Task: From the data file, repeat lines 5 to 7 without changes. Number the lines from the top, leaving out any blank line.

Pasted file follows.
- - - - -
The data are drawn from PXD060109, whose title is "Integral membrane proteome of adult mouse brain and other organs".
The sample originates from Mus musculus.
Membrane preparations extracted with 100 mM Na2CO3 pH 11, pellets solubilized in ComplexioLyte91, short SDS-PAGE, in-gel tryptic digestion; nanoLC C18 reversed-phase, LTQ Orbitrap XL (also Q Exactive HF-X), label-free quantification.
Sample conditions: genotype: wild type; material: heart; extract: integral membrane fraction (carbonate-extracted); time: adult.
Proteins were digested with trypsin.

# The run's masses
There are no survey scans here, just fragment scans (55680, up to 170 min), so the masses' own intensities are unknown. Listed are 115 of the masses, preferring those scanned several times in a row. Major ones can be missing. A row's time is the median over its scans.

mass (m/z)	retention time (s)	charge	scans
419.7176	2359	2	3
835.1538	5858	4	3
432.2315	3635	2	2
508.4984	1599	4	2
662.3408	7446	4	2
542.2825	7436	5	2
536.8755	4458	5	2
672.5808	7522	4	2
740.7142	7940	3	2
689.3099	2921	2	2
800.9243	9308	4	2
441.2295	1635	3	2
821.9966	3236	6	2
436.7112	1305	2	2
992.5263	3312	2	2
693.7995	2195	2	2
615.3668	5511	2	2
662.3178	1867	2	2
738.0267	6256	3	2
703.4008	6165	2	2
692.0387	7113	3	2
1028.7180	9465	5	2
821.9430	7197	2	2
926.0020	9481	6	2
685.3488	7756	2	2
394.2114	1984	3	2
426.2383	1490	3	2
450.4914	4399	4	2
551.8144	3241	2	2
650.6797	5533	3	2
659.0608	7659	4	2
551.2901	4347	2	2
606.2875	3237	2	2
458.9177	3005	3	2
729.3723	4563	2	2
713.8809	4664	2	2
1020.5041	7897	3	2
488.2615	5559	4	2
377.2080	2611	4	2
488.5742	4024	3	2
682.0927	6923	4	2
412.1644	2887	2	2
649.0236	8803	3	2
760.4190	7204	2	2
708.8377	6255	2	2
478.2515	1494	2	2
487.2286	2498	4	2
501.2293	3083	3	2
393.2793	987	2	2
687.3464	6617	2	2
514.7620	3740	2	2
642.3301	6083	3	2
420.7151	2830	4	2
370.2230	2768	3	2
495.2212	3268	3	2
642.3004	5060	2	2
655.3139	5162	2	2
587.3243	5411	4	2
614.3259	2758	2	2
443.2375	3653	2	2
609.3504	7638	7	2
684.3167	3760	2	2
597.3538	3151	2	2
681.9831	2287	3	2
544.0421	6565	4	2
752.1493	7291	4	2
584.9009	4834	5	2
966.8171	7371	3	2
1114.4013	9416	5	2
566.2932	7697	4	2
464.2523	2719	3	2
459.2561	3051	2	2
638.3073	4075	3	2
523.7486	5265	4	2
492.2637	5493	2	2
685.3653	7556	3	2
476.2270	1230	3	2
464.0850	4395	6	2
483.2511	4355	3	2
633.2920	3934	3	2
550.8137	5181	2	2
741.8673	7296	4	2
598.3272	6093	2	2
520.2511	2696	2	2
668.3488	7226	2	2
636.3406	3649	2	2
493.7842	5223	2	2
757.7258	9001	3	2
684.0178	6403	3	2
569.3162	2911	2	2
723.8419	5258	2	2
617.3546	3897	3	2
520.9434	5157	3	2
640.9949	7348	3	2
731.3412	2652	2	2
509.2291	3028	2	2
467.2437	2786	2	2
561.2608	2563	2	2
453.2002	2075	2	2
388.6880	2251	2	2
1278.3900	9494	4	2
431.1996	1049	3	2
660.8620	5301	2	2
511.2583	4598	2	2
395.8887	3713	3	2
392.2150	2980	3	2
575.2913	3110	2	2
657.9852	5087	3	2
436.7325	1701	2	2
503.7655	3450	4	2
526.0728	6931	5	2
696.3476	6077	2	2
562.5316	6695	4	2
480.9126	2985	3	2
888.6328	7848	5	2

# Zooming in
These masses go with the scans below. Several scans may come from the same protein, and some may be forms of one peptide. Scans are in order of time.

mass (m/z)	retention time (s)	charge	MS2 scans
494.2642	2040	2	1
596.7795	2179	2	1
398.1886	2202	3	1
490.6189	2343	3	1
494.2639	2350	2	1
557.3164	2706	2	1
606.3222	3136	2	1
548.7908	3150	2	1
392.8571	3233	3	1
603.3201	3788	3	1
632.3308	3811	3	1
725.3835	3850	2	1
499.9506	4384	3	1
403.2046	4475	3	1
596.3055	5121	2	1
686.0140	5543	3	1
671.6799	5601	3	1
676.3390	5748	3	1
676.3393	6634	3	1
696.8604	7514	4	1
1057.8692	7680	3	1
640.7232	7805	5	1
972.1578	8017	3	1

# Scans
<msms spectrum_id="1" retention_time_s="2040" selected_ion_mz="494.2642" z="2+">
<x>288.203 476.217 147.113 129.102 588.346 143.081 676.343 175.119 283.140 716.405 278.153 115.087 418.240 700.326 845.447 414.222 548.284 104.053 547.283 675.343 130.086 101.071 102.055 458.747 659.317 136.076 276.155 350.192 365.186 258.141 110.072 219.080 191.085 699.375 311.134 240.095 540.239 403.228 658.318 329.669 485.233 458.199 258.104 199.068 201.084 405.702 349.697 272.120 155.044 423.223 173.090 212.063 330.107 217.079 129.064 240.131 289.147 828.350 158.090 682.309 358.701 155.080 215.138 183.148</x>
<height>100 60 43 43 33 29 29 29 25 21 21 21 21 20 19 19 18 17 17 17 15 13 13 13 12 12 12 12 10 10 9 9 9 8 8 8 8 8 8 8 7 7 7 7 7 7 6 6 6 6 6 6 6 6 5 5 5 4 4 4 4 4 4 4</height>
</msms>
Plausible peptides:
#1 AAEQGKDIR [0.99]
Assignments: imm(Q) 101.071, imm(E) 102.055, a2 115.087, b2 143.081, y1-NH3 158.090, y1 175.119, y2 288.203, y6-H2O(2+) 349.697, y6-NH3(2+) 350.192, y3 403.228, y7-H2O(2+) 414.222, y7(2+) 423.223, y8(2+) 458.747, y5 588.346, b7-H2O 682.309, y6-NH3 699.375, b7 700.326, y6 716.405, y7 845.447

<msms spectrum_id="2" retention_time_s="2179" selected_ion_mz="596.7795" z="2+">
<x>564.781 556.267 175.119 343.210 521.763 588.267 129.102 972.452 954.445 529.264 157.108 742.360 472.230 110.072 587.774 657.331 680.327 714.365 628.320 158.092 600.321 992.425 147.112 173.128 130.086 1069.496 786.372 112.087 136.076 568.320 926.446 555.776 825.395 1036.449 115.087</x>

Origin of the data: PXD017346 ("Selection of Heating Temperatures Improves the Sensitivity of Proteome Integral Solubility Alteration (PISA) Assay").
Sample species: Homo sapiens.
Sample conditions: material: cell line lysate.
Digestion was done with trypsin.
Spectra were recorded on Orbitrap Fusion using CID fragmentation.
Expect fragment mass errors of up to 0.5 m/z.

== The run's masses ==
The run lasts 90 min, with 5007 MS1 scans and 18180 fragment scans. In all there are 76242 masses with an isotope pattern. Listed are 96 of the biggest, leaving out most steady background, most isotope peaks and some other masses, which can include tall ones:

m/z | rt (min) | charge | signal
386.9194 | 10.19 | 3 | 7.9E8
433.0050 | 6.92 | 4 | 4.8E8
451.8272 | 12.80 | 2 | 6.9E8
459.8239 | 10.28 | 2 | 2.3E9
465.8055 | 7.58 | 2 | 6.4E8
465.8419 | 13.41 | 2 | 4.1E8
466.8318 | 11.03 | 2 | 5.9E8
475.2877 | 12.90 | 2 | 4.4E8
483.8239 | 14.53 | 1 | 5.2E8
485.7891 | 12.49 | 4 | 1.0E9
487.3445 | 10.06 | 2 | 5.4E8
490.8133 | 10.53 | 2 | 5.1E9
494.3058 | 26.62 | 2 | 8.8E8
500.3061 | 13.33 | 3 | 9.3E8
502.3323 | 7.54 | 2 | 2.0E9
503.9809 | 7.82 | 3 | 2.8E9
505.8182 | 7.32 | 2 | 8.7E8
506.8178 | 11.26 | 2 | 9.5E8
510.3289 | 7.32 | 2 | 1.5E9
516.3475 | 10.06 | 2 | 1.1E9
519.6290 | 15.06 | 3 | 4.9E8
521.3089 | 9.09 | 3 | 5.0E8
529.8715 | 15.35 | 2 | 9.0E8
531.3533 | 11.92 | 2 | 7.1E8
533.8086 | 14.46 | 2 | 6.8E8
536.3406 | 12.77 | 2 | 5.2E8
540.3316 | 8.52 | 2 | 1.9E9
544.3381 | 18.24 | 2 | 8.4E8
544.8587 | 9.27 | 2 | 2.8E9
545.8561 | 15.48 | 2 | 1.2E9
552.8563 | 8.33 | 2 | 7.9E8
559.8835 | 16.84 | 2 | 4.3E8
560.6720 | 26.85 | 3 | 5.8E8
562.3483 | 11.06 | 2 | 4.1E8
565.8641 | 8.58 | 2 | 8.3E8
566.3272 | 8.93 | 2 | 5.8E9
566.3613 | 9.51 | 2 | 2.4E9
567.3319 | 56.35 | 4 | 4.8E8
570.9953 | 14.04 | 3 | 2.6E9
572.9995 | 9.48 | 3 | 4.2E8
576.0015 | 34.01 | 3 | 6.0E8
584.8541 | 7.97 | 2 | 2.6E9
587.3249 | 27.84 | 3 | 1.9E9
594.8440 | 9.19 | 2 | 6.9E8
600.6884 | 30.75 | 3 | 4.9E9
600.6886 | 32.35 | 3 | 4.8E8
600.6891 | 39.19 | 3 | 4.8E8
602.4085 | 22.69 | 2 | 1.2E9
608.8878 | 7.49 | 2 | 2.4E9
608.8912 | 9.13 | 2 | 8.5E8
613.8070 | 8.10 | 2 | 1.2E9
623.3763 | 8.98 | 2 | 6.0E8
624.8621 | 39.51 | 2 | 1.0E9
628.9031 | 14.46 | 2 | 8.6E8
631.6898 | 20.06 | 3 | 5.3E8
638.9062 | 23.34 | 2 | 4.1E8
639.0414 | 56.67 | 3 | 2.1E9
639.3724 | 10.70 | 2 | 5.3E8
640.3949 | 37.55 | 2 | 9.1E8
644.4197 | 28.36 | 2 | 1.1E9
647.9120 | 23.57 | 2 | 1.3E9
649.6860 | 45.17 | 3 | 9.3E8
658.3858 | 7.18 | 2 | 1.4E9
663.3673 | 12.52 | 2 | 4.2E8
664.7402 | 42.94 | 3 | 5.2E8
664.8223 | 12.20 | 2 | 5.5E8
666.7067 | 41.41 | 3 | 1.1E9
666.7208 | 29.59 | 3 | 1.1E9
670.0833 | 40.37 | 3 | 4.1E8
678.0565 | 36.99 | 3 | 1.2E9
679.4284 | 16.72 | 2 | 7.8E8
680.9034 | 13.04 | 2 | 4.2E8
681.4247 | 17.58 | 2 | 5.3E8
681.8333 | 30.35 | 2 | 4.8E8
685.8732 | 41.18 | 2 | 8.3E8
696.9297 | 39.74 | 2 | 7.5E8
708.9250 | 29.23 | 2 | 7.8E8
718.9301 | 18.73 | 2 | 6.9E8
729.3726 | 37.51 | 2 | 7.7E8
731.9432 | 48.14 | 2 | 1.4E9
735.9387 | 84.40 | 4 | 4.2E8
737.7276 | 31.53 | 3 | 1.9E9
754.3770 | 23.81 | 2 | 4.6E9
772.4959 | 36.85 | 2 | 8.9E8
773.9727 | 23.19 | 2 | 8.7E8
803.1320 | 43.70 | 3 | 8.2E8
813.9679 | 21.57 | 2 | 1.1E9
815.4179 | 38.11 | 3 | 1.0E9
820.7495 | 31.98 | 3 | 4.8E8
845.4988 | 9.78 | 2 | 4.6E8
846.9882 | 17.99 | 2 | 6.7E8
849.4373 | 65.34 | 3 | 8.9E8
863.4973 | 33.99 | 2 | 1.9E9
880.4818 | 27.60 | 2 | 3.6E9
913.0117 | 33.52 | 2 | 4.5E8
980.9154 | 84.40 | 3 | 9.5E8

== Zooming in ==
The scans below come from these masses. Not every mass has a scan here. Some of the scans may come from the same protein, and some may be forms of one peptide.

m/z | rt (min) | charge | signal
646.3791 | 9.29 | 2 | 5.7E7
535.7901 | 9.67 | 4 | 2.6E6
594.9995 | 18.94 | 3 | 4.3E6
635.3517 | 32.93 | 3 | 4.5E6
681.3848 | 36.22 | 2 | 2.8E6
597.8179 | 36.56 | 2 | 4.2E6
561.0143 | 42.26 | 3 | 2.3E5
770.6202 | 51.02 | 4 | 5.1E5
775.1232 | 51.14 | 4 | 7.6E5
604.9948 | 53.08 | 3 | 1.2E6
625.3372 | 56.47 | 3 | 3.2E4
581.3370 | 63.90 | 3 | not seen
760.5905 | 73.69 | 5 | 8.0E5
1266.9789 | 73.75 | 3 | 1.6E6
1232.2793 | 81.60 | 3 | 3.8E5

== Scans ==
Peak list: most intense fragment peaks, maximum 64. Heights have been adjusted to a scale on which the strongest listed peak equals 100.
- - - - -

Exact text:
Proteins were digested with trypsin.

# The run's masses
There are no survey scans here, just fragment scans (55680, up to 170 min), so the masses' own intensities are unknown. Listed are 115 of the masses, preferring those scanned several times in a row. Major ones can be missing. A row's time is the median over its scans.